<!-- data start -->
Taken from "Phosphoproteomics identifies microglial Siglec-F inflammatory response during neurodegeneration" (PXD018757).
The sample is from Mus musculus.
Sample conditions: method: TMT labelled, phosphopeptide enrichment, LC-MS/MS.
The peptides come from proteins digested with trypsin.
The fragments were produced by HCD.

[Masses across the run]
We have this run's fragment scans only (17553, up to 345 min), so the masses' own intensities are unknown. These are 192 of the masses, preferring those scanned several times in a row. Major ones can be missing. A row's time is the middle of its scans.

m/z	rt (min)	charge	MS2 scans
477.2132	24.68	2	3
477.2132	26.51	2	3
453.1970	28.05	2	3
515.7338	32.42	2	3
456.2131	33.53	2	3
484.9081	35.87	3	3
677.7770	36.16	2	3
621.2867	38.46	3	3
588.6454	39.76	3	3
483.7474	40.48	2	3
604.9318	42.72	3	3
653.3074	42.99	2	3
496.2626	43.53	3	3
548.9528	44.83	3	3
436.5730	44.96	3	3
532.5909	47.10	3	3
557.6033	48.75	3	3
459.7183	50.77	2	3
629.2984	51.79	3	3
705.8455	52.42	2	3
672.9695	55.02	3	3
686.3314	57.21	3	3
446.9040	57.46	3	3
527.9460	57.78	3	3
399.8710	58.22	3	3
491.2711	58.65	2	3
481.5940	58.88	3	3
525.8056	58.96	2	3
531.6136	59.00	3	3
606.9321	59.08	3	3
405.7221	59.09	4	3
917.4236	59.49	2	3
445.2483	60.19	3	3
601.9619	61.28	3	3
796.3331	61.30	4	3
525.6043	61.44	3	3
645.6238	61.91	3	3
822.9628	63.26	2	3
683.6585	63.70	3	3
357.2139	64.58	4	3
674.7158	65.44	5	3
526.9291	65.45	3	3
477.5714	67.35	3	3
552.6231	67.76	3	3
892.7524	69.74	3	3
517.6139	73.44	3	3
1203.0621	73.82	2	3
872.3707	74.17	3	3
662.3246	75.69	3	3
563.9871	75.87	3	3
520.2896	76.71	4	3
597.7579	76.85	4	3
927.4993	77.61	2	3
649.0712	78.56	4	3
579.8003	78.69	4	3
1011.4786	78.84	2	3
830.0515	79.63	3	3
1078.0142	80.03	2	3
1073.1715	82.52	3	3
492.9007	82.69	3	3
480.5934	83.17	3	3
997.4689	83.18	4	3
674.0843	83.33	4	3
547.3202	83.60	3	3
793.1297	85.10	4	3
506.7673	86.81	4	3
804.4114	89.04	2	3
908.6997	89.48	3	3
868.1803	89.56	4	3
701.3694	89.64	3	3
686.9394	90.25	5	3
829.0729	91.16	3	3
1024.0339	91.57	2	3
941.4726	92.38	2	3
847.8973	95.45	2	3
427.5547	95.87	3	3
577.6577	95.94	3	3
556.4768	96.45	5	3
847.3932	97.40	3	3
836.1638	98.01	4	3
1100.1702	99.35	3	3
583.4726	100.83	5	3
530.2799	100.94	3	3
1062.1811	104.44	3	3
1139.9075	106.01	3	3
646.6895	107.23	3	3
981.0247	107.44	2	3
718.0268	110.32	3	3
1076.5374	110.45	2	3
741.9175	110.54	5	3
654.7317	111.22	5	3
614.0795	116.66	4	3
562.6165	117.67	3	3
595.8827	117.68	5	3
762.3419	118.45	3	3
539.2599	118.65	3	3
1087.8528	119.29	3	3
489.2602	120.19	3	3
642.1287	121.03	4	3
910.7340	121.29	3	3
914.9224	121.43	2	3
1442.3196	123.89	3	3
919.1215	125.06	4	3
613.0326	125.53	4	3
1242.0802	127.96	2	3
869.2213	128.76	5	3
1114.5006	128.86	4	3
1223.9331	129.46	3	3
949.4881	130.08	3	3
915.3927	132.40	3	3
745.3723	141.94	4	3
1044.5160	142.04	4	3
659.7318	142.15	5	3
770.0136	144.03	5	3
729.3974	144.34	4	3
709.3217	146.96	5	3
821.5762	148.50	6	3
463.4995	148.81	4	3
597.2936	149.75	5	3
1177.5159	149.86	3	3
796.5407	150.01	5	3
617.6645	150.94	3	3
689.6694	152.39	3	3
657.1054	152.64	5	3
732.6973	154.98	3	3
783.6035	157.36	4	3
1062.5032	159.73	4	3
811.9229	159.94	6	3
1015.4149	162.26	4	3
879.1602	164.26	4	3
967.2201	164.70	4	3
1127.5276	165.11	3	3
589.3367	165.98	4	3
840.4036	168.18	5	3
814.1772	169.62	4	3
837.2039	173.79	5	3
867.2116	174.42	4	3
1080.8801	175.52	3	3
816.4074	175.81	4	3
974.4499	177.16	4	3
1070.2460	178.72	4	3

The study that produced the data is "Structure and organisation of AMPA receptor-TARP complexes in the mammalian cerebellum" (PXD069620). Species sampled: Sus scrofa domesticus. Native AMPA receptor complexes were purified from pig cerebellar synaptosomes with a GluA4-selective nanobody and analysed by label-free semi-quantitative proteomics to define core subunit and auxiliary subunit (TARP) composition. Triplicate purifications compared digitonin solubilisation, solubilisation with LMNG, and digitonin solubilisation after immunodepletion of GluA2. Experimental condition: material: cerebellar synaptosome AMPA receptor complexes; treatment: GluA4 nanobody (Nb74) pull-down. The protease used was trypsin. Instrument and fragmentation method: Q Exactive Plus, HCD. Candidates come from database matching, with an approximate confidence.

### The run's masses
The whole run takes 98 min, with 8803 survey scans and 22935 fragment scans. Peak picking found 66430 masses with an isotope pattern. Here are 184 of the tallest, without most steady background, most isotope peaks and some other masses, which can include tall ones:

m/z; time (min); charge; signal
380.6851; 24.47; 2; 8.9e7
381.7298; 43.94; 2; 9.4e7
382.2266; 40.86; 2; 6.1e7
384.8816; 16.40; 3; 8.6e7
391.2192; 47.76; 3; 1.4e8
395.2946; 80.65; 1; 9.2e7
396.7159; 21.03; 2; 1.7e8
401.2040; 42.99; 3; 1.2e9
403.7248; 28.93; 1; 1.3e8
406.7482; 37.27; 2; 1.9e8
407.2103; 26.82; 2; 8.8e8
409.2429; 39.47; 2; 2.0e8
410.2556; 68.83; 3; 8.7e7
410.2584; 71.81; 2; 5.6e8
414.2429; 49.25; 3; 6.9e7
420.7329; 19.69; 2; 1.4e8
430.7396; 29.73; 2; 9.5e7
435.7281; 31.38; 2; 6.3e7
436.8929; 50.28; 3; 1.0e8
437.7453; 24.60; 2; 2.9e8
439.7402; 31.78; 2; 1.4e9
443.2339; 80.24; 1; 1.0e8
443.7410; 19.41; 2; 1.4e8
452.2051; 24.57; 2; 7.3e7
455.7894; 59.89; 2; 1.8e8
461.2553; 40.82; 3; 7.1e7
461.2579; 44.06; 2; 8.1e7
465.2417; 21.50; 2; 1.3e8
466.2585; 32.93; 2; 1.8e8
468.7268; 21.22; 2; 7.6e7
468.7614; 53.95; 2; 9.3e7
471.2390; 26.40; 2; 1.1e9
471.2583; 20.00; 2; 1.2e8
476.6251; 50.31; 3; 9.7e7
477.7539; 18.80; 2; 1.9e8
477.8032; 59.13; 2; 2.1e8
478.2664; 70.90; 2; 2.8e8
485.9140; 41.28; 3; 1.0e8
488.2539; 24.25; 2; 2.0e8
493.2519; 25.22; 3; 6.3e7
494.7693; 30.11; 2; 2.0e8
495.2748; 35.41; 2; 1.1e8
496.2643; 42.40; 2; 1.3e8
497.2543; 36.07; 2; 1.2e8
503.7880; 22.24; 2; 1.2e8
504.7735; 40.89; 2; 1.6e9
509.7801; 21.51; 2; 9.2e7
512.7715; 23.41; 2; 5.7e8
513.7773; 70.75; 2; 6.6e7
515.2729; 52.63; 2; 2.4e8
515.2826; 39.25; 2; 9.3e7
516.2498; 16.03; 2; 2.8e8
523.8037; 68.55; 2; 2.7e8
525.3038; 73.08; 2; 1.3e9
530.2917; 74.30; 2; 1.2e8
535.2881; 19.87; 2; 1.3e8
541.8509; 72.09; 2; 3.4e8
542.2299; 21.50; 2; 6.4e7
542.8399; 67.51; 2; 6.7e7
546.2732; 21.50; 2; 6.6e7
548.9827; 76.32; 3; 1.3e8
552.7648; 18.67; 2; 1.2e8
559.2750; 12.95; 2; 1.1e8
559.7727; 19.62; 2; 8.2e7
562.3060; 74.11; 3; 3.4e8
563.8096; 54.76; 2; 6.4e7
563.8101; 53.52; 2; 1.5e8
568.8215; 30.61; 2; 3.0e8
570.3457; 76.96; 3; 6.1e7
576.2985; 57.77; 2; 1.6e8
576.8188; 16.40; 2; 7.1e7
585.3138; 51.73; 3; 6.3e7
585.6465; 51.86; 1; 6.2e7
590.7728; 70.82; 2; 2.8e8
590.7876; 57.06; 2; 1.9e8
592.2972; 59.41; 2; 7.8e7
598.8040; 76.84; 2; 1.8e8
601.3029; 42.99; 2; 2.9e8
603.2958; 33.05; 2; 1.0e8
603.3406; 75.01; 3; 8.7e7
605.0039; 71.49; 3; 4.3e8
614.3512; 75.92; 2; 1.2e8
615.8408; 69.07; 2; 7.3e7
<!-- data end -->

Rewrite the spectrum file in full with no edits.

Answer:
Taken from "Phosphoproteomics identifies microglial Siglec-F inflammatory response during neurodegeneration" (PXD018757).
The sample is from Mus musculus.
Sample conditions: method: TMT labelled, phosphopeptide enrichment, LC-MS/MS.
The peptides come from proteins digested with trypsin.
The fragments were produced by HCD.

[Masses across the run]
We have this run's fragment scans only (17553, up to 345 min), so the masses' own intensities are unknown. These are 192 of the masses, preferring those scanned several times in a row. Major ones can be missing. A row's time is the middle of its scans.

m/z	rt (min)	charge	MS2 scans
477.2132	24.68	2	3
477.2132	26.51	2	3
453.1970	28.05	2	3
515.7338	32.42	2	3
456.2131	33.53	2	3
484.9081	35.87	3	3
677.7770	36.16	2	3
621.2867	38.46	3	3
588.6454	39.76	3	3
483.7474	40.48	2	3
604.9318	42.72	3	3
653.3074	42.99	2	3
496.2626	43.53	3	3
548.9528	44.83	3	3
436.5730	44.96	3	3
532.5909	47.10	3	3
557.6033	48.75	3	3
459.7183	50.77	2	3
629.2984	51.79	3	3
705.8455	52.42	2	3
672.9695	55.02	3	3
686.3314	57.21	3	3
446.9040	57.46	3	3
527.9460	57.78	3	3
399.8710	58.22	3	3
491.2711	58.65	2	3
481.5940	58.88	3	3
525.8056	58.96	2	3
531.6136	59.00	3	3
606.9321	59.08	3	3
405.7221	59.09	4	3
917.4236	59.49	2	3
445.2483	60.19	3	3
601.9619	61.28	3	3
796.3331	61.30	4	3
525.6043	61.44	3	3
645.6238	61.91	3	3
822.9628	63.26	2	3
683.6585	63.70	3	3
357.2139	64.58	4	3
674.7158	65.44	5	3
526.9291	65.45	3	3
477.5714	67.35	3	3
552.6231	67.76	3	3
892.7524	69.74	3	3
517.6139	73.44	3	3
1203.0621	73.82	2	3
872.3707	74.17	3	3
662.3246	75.69	3	3
563.9871	75.87	3	3
520.2896	76.71	4	3
597.7579	76.85	4	3
927.4993	77.61	2	3
649.0712	78.56	4	3
579.8003	78.69	4	3
1011.4786	78.84	2	3
830.0515	79.63	3	3
1078.0142	80.03	2	3
1073.1715	82.52	3	3
492.9007	82.69	3	3
480.5934	83.17	3	3
997.4689	83.18	4	3
674.0843	83.33	4	3
547.3202	83.60	3	3
793.1297	85.10	4	3
506.7673	86.81	4	3
804.4114	89.04	2	3
908.6997	89.48	3	3
868.1803	89.56	4	3
701.3694	89.64	3	3
686.9394	90.25	5	3
829.0729	91.16	3	3
1024.0339	91.57	2	3
941.4726	92.38	2	3
847.8973	95.45	2	3
427.5547	95.87	3	3
577.6577	95.94	3	3
556.4768	96.45	5	3
847.3932	97.40	3	3
836.1638	98.01	4	3
1100.1702	99.35	3	3
583.4726	100.83	5	3
530.2799	100.94	3	3
1062.1811	104.44	3	3
1139.9075	106.01	3	3
646.6895	107.23	3	3
981.0247	107.44	2	3
718.0268	110.32	3	3
1076.5374	110.45	2	3
741.9175	110.54	5	3
654.7317	111.22	5	3
614.0795	116.66	4	3
562.6165	117.67	3	3
595.8827	117.68	5	3
762.3419	118.45	3	3
539.2599	118.65	3	3
1087.8528	119.29	3	3
489.2602	120.19	3	3
642.1287	121.03	4	3
910.7340	121.29	3	3
914.9224	121.43	2	3
1442.3196	123.89	3	3
919.1215	125.06	4	3
613.0326	125.53	4	3
1242.0802	127.96	2	3
869.2213	128.76	5	3
1114.5006	128.86	4	3
1223.9331	129.46	3	3
949.4881	130.08	3	3
915.3927	132.40	3	3
745.3723	141.94	4	3
1044.5160	142.04	4	3
659.7318	142.15	5	3
770.0136	144.03	5	3
729.3974	144.34	4	3
709.3217	146.96	5	3
821.5762	148.50	6	3
463.4995	148.81	4	3
597.2936	149.75	5	3
1177.5159	149.86	3	3
796.5407	150.01	5	3
617.6645	150.94	3	3
689.6694	152.39	3	3
657.1054	152.64	5	3
732.6973	154.98	3	3
783.6035	157.36	4	3
1062.5032	159.73	4	3
811.9229	159.94	6	3
1015.4149	162.26	4	3
879.1602	164.26	4	3
967.2201	164.70	4	3
1127.5276	165.11	3	3
589.3367	165.98	4	3
840.4036	168.18	5	3
814.1772	169.62	4	3
837.2039	173.79	5	3
867.2116	174.42	4	3
1080.8801	175.52	3	3
816.4074	175.81	4	3
974.4499	177.16	4	3
1070.2460	178.72	4	3

The study that produced the data is "Structure and organisation of AMPA receptor-TARP complexes in the mammalian cerebellum" (PXD069620). Species sampled: Sus scrofa domesticus. Native AMPA receptor complexes were purified from pig cerebellar synaptosomes with a GluA4-selective nanobody and analysed by label-free semi-quantitative proteomics to define core subunit and auxiliary subunit (TARP) composition. Triplicate purifications compared digitonin solubilisation, solubilisation with LMNG, and digitonin solubilisation after immunodepletion of GluA2. Experimental condition: material: cerebellar synaptosome AMPA receptor complexes; treatment: GluA4 nanobody (Nb74) pull-down. The protease used was trypsin. Instrument and fragmentation method: Q Exactive Plus, HCD. Candidates come from database matching, with an approximate confidence.

### The run's masses
The whole run takes 98 min, with 8803 survey scans and 22935 fragment scans. Peak picking found 66430 masses with an isotope pattern. Here are 184 of the tallest, without most steady background, most isotope peaks and some other masses, which can include tall ones:

m/z; time (min); charge; signal
380.6851; 24.47; 2; 8.9e7
381.7298; 43.94; 2; 9.4e7
382.2266; 40.86; 2; 6.1e7
384.8816; 16.40; 3; 8.6e7
391.2192; 47.76; 3; 1.4e8
395.2946; 80.65; 1; 9.2e7
396.7159; 21.03; 2; 1.7e8
401.2040; 42.99; 3; 1.2e9
403.7248; 28.93; 1; 1.3e8
406.7482; 37.27; 2; 1.9e8
407.2103; 26.82; 2; 8.8e8
409.2429; 39.47; 2; 2.0e8
410.2556; 68.83; 3; 8.7e7
410.2584; 71.81; 2; 5.6e8
414.2429; 49.25; 3; 6.9e7
420.7329; 19.69; 2; 1.4e8
430.7396; 29.73; 2; 9.5e7
435.7281; 31.38; 2; 6.3e7
436.8929; 50.28; 3; 1.0e8
437.7453; 24.60; 2; 2.9e8
439.7402; 31.78; 2; 1.4e9
443.2339; 80.24; 1; 1.0e8
443.7410; 19.41; 2; 1.4e8
452.2051; 24.57; 2; 7.3e7
455.7894; 59.89; 2; 1.8e8
461.2553; 40.82; 3; 7.1e7
461.2579; 44.06; 2; 8.1e7
465.2417; 21.50; 2; 1.3e8
466.2585; 32.93; 2; 1.8e8
468.7268; 21.22; 2; 7.6e7
468.7614; 53.95; 2; 9.3e7
471.2390; 26.40; 2; 1.1e9
471.2583; 20.00; 2; 1.2e8
476.6251; 50.31; 3; 9.7e7
477.7539; 18.80; 2; 1.9e8
477.8032; 59.13; 2; 2.1e8
478.2664; 70.90; 2; 2.8e8
485.9140; 41.28; 3; 1.0e8
488.2539; 24.25; 2; 2.0e8
493.2519; 25.22; 3; 6.3e7
494.7693; 30.11; 2; 2.0e8
495.2748; 35.41; 2; 1.1e8
496.2643; 42.40; 2; 1.3e8
497.2543; 36.07; 2; 1.2e8
503.7880; 22.24; 2; 1.2e8
504.7735; 40.89; 2; 1.6e9
509.7801; 21.51; 2; 9.2e7
512.7715; 23.41; 2; 5.7e8
513.7773; 70.75; 2; 6.6e7
515.2729; 52.63; 2; 2.4e8
515.2826; 39.25; 2; 9.3e7
516.2498; 16.03; 2; 2.8e8
523.8037; 68.55; 2; 2.7e8
525.3038; 73.08; 2; 1.3e9
530.2917; 74.30; 2; 1.2e8
535.2881; 19.87; 2; 1.3e8
541.8509; 72.09; 2; 3.4e8
542.2299; 21.50; 2; 6.4e7
542.8399; 67.51; 2; 6.7e7
546.2732; 21.50; 2; 6.6e7
548.9827; 76.32; 3; 1.3e8
552.7648; 18.67; 2; 1.2e8
559.2750; 12.95; 2; 1.1e8
559.7727; 19.62; 2; 8.2e7
562.3060; 74.11; 3; 3.4e8
563.8096; 54.76; 2; 6.4e7
563.8101; 53.52; 2; 1.5e8
568.8215; 30.61; 2; 3.0e8
570.3457; 76.96; 3; 6.1e7
576.2985; 57.77; 2; 1.6e8
576.8188; 16.40; 2; 7.1e7
585.3138; 51.73; 3; 6.3e7
585.6465; 51.86; 1; 6.2e7
590.7728; 70.82; 2; 2.8e8
590.7876; 57.06; 2; 1.9e8
592.2972; 59.41; 2; 7.8e7
598.8040; 76.84; 2; 1.8e8
601.3029; 42.99; 2; 2.9e8
603.2958; 33.05; 2; 1.0e8
603.3406; 75.01; 3; 8.7e7
605.0039; 71.49; 3; 4.3e8
614.3512; 75.92; 2; 1.2e8
615.8408; 69.07; 2; 7.3e7